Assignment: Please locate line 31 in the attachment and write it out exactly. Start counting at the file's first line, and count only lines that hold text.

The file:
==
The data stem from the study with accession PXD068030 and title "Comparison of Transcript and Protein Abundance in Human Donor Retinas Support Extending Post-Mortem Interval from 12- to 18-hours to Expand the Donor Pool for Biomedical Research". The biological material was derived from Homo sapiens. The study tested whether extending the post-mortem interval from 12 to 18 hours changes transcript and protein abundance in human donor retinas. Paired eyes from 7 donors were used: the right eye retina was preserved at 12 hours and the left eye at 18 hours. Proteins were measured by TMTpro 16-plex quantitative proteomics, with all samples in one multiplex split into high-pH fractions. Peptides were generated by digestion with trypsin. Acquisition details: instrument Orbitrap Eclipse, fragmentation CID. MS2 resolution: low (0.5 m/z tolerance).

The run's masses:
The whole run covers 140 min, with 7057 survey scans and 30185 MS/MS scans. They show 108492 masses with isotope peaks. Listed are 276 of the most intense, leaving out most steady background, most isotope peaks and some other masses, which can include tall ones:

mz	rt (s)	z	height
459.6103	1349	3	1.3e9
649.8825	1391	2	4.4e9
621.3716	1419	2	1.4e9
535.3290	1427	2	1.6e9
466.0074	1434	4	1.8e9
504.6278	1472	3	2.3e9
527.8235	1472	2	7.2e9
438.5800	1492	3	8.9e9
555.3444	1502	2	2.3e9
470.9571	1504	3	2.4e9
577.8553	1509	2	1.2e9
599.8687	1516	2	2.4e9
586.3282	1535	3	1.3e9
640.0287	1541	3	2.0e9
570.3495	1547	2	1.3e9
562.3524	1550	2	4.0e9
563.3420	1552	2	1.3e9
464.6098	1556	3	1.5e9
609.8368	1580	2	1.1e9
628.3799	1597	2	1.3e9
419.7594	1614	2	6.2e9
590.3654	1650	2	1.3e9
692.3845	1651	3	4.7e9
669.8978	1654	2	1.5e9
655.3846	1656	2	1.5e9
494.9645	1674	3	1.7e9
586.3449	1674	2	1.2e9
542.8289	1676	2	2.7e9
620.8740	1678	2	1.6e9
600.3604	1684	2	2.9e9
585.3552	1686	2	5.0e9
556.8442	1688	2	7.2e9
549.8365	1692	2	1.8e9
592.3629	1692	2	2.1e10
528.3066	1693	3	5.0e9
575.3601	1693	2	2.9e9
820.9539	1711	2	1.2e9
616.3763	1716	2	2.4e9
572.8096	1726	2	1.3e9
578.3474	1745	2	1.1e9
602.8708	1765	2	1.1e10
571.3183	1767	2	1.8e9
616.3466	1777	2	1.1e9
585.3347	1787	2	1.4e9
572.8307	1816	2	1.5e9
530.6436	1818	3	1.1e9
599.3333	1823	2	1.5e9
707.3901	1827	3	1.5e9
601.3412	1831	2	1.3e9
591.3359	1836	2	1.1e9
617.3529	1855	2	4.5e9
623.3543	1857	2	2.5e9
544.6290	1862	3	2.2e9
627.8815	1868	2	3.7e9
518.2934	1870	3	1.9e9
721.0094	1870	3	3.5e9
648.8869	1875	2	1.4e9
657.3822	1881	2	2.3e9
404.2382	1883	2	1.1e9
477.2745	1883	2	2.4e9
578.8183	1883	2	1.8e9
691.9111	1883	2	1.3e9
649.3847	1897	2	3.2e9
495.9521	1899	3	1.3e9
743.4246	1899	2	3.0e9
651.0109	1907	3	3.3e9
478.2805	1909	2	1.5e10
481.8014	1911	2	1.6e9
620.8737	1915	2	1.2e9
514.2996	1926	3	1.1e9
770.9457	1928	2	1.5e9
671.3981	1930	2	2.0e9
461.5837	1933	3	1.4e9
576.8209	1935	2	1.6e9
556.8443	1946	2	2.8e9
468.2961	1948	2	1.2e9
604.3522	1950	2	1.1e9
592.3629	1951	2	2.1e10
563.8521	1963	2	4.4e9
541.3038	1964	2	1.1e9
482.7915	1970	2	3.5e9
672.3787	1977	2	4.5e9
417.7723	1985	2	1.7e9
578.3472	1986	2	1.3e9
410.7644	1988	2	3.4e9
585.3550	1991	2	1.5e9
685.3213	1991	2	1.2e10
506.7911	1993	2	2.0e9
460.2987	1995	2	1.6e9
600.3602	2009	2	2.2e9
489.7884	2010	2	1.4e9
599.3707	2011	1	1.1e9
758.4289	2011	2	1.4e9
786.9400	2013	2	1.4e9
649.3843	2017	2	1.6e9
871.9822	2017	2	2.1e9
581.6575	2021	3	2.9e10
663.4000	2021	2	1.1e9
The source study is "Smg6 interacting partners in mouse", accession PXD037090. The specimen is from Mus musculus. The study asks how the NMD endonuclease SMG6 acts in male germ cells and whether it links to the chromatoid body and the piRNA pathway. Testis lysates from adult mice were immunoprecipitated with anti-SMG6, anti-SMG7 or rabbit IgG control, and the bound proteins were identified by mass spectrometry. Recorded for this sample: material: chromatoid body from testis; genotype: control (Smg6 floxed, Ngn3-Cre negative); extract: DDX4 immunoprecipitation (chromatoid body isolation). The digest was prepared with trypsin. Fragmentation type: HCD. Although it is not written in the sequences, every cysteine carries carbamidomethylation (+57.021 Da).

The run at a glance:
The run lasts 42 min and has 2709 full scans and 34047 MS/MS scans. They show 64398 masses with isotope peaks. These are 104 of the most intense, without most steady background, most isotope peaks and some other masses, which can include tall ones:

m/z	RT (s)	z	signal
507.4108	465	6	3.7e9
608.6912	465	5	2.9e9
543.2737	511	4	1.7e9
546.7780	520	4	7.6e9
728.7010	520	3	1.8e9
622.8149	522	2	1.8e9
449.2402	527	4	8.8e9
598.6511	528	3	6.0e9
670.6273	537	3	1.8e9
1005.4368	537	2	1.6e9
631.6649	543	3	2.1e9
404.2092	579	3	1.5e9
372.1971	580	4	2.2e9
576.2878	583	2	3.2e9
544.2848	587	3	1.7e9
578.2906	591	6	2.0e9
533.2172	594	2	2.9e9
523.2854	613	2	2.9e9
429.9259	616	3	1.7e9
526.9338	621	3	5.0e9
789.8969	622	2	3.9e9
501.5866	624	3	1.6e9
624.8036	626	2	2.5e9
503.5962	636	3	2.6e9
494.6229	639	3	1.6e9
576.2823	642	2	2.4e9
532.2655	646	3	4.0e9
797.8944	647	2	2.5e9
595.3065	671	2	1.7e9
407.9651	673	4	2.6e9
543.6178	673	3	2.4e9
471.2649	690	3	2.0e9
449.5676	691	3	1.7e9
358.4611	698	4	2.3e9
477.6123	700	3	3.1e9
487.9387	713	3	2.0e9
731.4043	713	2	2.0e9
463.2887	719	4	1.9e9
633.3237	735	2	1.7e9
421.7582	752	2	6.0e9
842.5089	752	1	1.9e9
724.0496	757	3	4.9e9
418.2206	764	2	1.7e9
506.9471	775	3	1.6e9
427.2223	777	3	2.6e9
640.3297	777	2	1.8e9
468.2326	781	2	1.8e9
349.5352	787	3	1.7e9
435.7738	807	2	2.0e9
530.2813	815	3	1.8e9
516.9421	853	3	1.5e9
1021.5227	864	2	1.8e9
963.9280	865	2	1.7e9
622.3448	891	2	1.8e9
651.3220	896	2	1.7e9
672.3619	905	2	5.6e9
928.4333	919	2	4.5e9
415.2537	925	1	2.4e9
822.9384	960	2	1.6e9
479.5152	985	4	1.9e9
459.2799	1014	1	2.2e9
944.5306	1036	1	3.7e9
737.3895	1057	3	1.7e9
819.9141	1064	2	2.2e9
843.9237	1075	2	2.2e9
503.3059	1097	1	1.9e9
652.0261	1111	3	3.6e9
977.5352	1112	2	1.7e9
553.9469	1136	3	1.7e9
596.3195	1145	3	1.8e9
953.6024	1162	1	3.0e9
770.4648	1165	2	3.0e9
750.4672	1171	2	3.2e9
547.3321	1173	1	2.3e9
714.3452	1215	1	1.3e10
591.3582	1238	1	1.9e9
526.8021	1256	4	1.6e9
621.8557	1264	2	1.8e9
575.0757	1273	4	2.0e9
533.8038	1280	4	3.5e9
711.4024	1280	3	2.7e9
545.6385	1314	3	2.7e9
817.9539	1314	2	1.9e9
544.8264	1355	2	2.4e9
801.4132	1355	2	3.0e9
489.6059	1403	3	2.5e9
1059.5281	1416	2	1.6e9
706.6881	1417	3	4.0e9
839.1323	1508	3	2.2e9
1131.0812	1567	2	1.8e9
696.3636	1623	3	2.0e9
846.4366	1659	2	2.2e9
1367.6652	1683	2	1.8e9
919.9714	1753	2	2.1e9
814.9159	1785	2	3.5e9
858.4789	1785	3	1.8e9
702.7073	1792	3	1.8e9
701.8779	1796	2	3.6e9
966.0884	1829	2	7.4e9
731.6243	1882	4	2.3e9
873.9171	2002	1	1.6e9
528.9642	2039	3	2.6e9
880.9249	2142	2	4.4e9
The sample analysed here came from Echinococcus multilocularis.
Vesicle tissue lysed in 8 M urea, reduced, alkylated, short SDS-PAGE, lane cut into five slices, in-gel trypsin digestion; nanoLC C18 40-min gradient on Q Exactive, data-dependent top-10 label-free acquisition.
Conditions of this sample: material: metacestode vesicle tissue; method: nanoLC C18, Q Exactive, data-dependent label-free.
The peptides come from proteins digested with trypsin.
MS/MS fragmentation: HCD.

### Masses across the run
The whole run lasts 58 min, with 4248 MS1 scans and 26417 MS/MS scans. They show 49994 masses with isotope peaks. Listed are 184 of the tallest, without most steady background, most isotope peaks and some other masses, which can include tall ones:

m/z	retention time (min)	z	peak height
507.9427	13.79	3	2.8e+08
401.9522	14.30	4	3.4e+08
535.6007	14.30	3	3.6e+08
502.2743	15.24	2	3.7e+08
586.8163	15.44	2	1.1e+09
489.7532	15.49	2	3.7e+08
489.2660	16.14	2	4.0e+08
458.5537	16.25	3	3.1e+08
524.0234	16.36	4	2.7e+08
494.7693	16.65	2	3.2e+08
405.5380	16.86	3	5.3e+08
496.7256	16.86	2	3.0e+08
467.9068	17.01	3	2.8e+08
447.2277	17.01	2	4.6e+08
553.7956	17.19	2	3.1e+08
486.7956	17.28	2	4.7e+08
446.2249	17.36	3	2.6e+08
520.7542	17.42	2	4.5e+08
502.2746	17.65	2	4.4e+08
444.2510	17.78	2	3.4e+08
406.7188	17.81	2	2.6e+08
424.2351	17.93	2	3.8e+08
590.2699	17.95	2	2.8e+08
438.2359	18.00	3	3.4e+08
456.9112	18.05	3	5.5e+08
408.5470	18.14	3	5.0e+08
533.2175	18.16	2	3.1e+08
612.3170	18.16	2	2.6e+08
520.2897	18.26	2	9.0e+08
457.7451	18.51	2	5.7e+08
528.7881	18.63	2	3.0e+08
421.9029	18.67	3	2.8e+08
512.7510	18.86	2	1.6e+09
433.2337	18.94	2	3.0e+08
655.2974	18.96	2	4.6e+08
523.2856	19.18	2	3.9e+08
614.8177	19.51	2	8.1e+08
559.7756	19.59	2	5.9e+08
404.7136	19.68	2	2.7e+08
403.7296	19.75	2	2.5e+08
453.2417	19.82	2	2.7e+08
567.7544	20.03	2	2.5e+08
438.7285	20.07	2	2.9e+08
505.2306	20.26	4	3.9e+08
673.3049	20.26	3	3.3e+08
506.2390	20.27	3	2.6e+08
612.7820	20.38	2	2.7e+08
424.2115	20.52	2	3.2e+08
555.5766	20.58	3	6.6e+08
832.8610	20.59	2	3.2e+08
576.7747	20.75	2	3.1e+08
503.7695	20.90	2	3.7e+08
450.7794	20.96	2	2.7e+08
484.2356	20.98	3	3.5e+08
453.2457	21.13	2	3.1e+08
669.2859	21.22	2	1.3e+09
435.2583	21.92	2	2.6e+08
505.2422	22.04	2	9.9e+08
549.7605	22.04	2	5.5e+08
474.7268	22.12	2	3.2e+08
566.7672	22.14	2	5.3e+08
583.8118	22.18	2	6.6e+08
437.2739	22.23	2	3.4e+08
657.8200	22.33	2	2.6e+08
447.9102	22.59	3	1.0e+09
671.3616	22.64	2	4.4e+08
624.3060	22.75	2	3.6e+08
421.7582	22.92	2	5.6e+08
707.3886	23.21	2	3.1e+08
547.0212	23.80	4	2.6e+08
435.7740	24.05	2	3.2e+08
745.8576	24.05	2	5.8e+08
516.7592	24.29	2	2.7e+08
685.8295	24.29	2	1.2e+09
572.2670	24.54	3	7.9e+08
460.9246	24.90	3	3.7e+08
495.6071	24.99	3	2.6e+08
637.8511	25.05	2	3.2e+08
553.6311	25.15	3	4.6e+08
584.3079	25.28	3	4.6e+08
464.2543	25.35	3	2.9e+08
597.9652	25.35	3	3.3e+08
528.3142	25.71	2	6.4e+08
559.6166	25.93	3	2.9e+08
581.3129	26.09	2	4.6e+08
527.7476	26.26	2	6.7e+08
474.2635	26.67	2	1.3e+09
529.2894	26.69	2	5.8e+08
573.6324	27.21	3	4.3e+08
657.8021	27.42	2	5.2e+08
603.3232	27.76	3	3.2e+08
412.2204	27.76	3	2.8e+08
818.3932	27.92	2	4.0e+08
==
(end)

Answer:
586.3449	1674	2	1.2e9